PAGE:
Tw o-time Os­car nom­i­nee and in­die scene fave tu rns in h er most sav­age per­for­mance y et By G LENN SUM I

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a twist. Con­sider those dim­ples. On­screen, they sug­gest perky ami­a­bil­ity, but look care­fully and you can see they might hide anx­i­ety, frus­tra­tion, even a touch of ar­ro­gance.

Be­neath that ap­ple-pie whole­some­ness there’s some­thing slightly messed-up go­ing on. Lin­ney’s char­ac­ters seem to have it all to­gether, but like the rest of us, they some­times make bad choices. They sleep with that mar­ried man. They get so ab­sorbed in their work that they ig­nore their kids. You can’t al­ways, to mess with the ti­tle of her 2000 break­out film role, count on them.

In one of the strong­est post-Streep ca­reers around, Lin­ney’s cre­ated a gallery of fas­ci­nat­ing, fucked-up sis­ters, moms and wives. Free-think­ing Mrs. Kin­sey. The Squid And The Whale’s self-ob­sessed poet mom. The heart­break­ingly vul­ner­a­ble sin­gle­ton from Love Ac­tu­ally.

Black-and-white isn’t in her reper­toire; she spe­cial­izes in shades of grey.

“I love those char­ac­ters be­cause they’re not just one thing,” says Lin­ney, on the phone from Man­hat­tan. “They’re like a big puz­zle. You have to trans­late what’s on a page to re­la­tion­ships, char­ac­ter, all of that. That’s why I love what I do.”

Her latest com­pli­cated char­ac­ter – yet another twisted sis­ter – is a doozy, and it might just earn her a third Os­car nom­i­na­tion.

In Ta­mara Jenk­ins’s The Sav­ages, Lin­ney plays Wendy Sav­age, an as­pir­ing Man­hat­tan play­wright floun­der­ing in a se­ries of mean­ing­less temp jobs and half-heart­edly sleep­ing with a mar­ried neigh­bour.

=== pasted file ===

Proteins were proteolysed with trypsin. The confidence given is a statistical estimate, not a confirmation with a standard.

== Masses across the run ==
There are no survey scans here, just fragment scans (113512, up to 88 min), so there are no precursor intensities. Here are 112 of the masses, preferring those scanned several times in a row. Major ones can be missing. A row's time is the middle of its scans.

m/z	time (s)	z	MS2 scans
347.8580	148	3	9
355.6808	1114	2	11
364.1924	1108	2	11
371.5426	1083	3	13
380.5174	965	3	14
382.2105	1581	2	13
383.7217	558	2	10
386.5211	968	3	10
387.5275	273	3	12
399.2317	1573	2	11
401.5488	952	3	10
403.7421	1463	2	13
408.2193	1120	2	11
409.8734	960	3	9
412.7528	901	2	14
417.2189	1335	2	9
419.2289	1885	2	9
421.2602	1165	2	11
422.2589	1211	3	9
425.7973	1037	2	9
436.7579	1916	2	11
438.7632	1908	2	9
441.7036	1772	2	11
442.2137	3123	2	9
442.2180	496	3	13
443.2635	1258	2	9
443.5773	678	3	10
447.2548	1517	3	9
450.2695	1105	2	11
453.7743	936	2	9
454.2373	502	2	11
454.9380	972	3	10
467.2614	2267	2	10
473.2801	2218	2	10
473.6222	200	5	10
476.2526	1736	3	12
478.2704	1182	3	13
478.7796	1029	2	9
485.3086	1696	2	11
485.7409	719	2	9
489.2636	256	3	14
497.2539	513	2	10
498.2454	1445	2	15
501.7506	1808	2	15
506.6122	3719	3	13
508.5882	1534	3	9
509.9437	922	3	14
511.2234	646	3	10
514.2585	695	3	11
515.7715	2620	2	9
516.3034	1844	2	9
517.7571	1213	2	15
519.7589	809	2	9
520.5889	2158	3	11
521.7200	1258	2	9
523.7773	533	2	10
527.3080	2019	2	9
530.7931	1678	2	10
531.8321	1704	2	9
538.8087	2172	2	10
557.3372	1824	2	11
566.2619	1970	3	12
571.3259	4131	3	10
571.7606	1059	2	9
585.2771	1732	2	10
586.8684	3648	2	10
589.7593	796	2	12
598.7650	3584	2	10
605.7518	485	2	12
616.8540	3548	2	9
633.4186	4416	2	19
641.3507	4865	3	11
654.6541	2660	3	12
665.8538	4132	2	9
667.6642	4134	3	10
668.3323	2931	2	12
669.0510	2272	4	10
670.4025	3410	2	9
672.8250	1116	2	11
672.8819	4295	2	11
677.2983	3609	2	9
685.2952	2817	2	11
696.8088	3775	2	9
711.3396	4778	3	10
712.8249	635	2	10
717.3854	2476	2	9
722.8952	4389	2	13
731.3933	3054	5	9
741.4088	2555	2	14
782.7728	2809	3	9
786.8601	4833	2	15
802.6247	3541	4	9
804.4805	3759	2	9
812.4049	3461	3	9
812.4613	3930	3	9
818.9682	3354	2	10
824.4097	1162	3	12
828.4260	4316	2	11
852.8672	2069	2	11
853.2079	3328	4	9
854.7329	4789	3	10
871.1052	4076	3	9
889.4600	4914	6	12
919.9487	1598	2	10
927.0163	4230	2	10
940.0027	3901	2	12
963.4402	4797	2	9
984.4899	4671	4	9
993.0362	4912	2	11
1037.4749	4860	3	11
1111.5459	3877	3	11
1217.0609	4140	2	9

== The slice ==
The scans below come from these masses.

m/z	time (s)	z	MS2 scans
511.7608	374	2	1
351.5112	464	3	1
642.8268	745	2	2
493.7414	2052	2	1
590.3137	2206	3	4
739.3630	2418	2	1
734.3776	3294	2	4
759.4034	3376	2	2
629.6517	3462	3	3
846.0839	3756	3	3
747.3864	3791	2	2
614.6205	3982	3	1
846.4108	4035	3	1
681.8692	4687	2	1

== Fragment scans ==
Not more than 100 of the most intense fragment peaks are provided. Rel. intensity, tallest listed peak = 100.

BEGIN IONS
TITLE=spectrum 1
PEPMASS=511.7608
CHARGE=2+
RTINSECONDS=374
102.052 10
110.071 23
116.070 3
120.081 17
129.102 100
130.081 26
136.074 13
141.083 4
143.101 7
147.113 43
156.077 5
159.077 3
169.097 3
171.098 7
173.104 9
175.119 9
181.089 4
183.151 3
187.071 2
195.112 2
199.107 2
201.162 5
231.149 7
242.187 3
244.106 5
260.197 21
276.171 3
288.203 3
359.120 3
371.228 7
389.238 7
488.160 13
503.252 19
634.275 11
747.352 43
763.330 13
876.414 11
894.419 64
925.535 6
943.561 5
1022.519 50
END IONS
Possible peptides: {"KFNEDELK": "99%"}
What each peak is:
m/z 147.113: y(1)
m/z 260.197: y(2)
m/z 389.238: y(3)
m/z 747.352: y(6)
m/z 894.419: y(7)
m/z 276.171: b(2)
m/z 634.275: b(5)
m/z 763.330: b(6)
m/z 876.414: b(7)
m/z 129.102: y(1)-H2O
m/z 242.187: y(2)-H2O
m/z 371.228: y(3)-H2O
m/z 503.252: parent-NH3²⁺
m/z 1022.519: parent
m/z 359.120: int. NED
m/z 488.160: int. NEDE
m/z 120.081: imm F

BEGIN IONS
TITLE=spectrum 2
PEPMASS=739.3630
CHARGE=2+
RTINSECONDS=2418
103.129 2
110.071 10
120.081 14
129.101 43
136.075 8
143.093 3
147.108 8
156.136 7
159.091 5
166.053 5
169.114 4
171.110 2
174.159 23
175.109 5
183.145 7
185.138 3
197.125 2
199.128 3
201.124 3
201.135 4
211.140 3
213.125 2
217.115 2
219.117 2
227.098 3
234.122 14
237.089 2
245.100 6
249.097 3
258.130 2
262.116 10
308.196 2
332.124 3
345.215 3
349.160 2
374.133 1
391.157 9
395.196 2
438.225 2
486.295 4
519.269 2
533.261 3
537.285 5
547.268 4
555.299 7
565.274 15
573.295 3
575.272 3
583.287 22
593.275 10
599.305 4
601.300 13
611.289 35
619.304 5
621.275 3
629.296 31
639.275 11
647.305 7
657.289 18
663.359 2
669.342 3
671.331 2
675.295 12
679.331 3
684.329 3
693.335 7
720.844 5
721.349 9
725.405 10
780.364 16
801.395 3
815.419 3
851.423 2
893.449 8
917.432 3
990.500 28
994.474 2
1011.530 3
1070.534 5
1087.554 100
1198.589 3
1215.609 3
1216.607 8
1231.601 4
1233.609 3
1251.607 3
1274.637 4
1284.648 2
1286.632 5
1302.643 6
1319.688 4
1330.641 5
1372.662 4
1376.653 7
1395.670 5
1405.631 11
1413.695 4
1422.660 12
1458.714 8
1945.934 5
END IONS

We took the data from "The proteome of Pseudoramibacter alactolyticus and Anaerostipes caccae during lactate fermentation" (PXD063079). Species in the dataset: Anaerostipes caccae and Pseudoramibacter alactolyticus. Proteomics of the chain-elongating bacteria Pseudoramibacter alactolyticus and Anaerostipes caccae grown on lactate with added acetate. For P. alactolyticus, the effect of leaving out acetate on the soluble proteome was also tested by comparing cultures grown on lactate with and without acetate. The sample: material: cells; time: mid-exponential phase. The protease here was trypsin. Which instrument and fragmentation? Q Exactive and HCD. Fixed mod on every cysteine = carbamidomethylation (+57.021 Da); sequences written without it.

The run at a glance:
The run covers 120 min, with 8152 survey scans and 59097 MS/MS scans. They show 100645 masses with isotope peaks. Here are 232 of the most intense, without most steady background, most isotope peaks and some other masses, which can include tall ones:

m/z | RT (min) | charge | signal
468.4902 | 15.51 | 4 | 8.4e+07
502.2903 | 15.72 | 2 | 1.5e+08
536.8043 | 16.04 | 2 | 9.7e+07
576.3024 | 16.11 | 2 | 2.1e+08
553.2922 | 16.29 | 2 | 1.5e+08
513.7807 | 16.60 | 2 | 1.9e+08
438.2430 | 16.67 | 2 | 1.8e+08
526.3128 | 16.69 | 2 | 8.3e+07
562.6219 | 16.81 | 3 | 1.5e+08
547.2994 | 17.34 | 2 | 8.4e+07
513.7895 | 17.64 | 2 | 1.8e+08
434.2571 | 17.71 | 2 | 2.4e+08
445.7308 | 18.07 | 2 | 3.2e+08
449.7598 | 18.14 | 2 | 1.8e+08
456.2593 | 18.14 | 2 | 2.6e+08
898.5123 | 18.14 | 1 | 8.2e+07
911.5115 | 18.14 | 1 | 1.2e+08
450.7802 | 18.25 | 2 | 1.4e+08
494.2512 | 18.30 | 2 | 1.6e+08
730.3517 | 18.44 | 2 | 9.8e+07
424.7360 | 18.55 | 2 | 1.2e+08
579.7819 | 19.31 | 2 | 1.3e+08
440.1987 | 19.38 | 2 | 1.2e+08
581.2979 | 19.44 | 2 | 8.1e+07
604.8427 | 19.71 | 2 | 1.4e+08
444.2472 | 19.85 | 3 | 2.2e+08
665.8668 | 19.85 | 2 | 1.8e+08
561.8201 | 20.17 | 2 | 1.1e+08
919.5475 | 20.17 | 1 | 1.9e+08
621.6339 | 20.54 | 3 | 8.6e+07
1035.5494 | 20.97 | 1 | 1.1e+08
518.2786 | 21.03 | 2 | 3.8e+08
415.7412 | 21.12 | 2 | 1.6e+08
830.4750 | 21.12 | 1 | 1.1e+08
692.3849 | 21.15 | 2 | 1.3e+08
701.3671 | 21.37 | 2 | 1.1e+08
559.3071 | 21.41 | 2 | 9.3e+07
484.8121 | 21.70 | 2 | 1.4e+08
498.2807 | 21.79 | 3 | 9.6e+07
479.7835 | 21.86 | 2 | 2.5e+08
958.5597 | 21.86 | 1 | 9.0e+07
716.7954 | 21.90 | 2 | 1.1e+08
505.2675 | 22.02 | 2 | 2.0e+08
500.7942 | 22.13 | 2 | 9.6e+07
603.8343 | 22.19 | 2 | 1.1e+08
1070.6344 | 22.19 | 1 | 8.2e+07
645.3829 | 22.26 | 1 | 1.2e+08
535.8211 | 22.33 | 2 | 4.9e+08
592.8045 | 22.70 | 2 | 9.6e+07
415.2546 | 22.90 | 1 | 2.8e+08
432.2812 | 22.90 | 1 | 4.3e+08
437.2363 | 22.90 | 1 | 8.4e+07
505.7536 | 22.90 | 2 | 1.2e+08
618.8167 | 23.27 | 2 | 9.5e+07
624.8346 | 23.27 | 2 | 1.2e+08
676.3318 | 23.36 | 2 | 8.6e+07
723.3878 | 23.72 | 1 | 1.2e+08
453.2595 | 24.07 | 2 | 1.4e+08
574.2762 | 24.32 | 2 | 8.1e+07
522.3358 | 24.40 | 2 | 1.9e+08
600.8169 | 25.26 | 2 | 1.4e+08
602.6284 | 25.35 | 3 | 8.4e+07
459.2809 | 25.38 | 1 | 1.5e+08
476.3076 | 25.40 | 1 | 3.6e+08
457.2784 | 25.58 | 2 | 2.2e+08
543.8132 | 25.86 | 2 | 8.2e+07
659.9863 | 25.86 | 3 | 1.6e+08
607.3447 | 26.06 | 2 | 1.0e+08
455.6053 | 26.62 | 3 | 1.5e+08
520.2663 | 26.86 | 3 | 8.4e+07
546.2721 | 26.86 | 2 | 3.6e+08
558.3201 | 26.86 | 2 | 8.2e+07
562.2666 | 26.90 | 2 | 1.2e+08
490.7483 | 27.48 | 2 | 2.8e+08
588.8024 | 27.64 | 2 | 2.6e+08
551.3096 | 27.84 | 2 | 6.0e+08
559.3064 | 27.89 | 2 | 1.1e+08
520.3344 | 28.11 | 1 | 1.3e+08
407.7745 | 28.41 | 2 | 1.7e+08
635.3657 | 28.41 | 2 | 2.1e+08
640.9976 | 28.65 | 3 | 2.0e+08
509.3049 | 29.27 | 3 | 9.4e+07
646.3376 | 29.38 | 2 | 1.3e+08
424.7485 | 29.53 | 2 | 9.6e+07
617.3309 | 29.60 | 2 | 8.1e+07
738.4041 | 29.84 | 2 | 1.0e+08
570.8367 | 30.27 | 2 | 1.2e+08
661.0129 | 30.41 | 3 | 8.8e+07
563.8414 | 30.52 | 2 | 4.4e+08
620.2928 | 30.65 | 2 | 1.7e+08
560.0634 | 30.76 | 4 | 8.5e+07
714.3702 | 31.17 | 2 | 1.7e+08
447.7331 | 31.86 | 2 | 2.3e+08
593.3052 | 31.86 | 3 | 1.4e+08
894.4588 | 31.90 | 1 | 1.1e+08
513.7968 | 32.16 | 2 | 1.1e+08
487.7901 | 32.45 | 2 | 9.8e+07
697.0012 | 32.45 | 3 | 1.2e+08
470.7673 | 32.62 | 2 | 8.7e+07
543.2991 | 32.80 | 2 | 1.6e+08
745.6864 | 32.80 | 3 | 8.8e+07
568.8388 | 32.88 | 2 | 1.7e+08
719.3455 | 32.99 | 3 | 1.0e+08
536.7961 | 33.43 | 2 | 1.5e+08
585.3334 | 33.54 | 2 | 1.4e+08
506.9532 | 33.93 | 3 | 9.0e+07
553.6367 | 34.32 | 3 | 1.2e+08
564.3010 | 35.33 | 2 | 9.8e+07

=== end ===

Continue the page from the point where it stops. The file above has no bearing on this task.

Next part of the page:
When Wendy’s es­tranged fa­ther (Philip Bosco) falls ill in an Ari­zona re­tire­ment home, she and her shaggy Buf­falo-based theatre prof brother (Philip Seymour Hoff­man) visit him, only to dis­cover they’ve got to find him another home up north, closer to them. Forced to live to­gether and con­front their ab­sen­tee dad and his de­men­tia, the Sav­ages – that ti­tle gets pretty lit­eral – ri­fle through ev­ery last piece of fam­ily bag­gage.

“Wendy’s sort of like an eight-year-old who’s out of con­trol,” says Lin­ney with a know­ing chuckle. “She’s child­ish, nar­cis­sis­tic and she lies and fights the way a child does. She doesn’t have bound­aries for her­self or any­one else, and she’s got this weird sense of en­ti­tle­ment.

“But what’s great is that there’s a lot of hu­mour in all that. Plus, there’s the un­der­tow of her history, which is darker and gives ev­ery­thing a bit of a kick. She feels aban­doned, has iden­tity is­sues and is try­ing to fig­ure out who the hell she is.”

Lin­ney, on the other hand, seems to know ex­actly who she is. It’s there in her con­fi­dent voice and de­ter­mined lit­tle chin. She con­fesses that she and Os­car-win­ner Hoff­man did no spe­cial work to ap­pear be­liev­able as screen sib­lings. Both trained in the theatre, so they know the script is king.

“Also, we’ve got sim­i­lar tem­per­a­ments,” she says. “There was a real kin­ship from the start. He’d even call me on days I wasn’t film­ing, just to leave sup­port­ive mes­sages.”